After the first three Carthusian priors were executed on May 4, 1535, the next three leaders in line, Humphrey Middlemore, William Exmew and Sebastian Newdigate, were executed on June 19 that same year and these two monks were taken from London to the Charterhouse of St. Michael in Hull. In the wake of the Pilgrimage of Grace, Rochester and Walworth were tried in York by Thomas Howard, the Duke of Norfolk and found guilty of treason.
The Catholic Encyclopedia offers this detail about Blessed John Rochester:
Priest and martyr, born probably at Terling, Essex, England, about 1498; died at York, 11 May, 1537. He was the third son of John Rochester, of Terling, and Grisold, daughter of Walter Writtle, of Bobbingworth. He joined the Carthusians, was a choir monk of the Charterhouse in London, and strenuously opposed the new doctrine of the royal supremacy. He was arrested and sent a prisoner to the Carthusian convent at Hull. From there he was removed to York, where he was hung in chains. With him there suffered one James Walworth (?Wannert; Walwerke), Carthusian priest and martyr, concerning whom little or nothing is known. He may have been the "Jacobus Walwerke" who signed the Oath of Succession of 1534.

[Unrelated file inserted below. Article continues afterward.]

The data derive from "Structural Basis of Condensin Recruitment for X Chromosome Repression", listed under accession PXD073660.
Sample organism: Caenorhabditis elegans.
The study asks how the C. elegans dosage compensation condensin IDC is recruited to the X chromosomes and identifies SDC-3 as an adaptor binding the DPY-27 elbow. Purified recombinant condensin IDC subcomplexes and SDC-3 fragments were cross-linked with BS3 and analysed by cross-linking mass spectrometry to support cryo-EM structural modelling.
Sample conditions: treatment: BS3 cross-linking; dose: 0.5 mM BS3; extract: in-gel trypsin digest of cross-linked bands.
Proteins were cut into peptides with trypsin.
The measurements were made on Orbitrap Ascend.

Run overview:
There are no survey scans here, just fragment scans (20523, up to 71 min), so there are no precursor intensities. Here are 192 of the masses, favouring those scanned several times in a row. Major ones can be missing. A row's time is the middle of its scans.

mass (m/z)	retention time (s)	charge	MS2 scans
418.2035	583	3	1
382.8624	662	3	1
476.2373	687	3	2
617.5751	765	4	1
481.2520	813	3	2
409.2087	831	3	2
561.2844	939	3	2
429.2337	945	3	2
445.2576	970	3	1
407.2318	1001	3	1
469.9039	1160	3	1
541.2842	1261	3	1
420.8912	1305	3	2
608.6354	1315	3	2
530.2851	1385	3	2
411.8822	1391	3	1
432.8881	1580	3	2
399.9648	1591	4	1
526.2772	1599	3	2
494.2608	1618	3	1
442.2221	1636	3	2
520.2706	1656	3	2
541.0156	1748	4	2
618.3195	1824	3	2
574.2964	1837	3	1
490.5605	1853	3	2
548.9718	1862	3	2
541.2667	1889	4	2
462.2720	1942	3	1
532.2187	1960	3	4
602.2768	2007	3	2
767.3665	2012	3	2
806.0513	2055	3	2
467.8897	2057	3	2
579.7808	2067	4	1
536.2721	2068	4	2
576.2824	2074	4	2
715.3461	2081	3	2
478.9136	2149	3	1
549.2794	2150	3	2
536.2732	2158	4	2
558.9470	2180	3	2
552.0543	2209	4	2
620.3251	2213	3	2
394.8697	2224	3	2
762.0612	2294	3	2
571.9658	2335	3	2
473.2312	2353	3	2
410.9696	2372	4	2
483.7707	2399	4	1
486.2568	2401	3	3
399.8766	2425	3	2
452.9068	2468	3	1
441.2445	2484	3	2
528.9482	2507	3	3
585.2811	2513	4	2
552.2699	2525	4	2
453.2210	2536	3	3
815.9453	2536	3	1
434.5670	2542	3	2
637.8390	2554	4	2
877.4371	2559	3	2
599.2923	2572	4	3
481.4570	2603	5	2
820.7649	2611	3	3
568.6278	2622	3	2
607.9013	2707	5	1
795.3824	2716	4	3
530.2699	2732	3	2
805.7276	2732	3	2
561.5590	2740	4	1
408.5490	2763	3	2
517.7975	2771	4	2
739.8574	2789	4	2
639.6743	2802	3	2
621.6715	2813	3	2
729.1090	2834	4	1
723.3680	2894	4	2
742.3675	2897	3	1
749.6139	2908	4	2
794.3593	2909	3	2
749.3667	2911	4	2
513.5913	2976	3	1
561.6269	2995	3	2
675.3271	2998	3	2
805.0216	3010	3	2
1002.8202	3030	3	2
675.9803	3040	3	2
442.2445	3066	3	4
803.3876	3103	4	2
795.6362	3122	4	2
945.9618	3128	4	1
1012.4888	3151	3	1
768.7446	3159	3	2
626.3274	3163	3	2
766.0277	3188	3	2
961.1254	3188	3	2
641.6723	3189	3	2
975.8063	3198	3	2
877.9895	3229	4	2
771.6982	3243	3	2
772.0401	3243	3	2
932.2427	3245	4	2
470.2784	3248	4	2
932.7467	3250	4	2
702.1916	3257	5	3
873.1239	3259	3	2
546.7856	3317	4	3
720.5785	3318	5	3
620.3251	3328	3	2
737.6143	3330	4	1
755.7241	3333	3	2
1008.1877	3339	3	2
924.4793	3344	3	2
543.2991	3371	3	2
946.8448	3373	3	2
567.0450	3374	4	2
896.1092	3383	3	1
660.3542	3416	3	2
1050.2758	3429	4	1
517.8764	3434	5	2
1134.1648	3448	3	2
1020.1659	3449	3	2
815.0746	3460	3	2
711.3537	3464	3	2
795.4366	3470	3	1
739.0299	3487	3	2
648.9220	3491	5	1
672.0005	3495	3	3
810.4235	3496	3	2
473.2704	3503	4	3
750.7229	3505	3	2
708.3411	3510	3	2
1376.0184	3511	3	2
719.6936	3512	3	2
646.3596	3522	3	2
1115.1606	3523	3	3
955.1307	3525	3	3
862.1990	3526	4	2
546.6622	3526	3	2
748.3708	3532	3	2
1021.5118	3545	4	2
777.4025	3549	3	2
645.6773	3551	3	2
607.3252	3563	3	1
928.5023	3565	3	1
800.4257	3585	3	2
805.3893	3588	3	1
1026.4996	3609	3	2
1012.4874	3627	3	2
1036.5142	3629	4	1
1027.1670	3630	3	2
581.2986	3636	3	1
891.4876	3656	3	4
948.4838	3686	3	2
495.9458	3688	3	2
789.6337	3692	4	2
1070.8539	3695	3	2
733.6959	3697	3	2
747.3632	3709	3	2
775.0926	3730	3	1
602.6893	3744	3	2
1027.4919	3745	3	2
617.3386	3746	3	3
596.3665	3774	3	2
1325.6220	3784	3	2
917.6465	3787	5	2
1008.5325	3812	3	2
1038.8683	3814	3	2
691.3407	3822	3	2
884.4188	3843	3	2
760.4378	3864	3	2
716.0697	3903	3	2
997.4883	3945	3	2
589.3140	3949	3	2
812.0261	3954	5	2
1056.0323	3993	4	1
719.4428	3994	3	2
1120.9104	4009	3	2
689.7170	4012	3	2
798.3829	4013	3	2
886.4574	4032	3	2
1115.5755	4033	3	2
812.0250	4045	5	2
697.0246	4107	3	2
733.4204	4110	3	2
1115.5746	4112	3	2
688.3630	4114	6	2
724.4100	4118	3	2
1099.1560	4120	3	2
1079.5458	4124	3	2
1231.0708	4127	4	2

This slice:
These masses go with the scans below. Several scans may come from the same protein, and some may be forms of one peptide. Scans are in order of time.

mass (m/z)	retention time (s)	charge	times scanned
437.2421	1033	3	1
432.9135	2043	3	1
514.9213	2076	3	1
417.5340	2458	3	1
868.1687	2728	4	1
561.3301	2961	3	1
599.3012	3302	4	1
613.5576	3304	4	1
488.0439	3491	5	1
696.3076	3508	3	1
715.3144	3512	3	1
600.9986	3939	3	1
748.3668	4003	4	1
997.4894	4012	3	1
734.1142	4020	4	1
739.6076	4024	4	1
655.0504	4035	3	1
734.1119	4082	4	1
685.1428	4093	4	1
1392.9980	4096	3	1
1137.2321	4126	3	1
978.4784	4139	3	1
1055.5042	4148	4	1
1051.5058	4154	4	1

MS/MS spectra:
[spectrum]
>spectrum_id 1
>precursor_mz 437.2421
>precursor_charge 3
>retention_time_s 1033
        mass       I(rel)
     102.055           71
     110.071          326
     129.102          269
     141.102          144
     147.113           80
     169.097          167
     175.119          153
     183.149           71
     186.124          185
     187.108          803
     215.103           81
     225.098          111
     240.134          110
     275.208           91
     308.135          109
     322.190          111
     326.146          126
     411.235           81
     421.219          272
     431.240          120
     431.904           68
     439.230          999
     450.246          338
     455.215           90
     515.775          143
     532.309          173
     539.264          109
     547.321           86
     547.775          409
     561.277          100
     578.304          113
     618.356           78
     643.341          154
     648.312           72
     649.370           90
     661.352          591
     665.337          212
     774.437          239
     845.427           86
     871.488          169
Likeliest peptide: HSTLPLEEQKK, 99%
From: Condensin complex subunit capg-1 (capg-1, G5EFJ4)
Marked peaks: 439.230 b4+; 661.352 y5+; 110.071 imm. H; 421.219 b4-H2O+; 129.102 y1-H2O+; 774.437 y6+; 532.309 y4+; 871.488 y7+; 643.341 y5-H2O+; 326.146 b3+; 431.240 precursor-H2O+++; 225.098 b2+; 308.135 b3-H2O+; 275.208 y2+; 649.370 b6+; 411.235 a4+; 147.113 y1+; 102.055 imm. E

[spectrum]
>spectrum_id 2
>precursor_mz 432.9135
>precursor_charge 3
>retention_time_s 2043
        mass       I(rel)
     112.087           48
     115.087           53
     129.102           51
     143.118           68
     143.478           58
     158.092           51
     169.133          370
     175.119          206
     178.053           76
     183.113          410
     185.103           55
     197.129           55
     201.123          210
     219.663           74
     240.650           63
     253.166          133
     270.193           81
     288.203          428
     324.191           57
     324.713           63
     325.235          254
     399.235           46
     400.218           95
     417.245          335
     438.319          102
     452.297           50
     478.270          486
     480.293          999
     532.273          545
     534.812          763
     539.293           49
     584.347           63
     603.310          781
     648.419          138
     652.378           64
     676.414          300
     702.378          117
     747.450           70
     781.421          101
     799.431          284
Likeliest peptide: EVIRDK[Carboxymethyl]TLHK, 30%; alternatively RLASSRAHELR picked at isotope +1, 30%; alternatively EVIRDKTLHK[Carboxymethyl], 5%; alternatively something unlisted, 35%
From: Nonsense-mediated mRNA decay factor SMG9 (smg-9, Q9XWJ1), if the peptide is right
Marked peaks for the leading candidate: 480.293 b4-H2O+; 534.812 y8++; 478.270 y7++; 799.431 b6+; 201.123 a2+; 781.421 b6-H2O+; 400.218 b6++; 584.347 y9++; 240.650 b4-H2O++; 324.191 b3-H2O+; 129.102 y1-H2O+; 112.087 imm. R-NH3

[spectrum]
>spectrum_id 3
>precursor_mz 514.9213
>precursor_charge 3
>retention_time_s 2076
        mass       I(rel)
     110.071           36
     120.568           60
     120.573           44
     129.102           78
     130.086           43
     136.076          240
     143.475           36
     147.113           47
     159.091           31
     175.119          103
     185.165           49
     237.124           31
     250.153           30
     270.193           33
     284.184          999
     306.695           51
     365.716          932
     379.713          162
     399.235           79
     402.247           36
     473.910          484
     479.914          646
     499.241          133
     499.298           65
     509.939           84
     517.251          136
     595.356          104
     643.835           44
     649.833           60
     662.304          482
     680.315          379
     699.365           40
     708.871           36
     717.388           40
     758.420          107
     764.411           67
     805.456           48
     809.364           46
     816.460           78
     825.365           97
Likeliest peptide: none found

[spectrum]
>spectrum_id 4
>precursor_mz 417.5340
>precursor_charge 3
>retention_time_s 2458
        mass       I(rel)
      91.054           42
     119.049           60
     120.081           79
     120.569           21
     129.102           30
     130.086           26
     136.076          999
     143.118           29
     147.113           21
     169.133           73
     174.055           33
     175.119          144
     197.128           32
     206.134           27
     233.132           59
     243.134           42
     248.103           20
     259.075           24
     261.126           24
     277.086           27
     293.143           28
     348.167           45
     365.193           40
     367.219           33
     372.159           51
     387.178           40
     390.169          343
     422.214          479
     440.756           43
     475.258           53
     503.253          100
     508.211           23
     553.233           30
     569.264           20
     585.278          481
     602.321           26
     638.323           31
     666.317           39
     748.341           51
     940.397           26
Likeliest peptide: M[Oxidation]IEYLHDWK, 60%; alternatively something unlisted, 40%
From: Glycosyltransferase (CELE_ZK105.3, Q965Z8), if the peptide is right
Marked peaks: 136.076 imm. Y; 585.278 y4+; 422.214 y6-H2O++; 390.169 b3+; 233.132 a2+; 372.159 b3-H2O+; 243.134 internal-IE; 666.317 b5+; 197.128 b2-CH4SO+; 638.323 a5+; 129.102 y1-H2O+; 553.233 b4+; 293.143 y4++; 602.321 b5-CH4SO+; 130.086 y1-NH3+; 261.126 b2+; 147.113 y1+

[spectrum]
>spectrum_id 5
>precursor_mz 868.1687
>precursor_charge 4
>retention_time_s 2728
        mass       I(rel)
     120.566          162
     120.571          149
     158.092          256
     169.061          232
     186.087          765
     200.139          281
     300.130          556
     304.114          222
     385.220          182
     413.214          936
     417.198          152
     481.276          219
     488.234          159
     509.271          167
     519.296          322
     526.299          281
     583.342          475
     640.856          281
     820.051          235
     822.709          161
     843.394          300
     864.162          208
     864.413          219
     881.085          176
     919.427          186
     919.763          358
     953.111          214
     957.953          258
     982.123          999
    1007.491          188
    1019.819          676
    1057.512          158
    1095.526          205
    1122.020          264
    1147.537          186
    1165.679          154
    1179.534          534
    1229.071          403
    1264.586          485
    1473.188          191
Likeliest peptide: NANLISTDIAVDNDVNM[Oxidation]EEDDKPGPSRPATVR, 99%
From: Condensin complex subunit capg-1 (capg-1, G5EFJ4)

So if he had taken the Oath of Succession in 1534, Blessed James Walworth must have recanted his oath or refused the Oath of Supremacy in 1535.
It must have been an agonizing death--hanging until death by exposure and dehydration--left like their brother Carthusians in Newgate Prison in London as this site notes:
The image above does not depict the Carthusians hanging from the battlements; it is from the Wikipedia entry for Blessed John Rochester. It is by Vicente Carducho and is part of a series of paintings in the Charterhouse of El Paular near Madrid. The article on John Rochester includes these details about their trial and execution:
The two London monks were brought from Hull to York and brought before the Lord President of the North, the Duke of Norfolk, on trumped up treason charges. Condemned to death, they provided the desired menacing spectacle for the city when on 11 May 1537 both were hanged in chains from the city battlements until their bodies fell to pieces.
Blessed martyrs of the Carthusians, pray for us!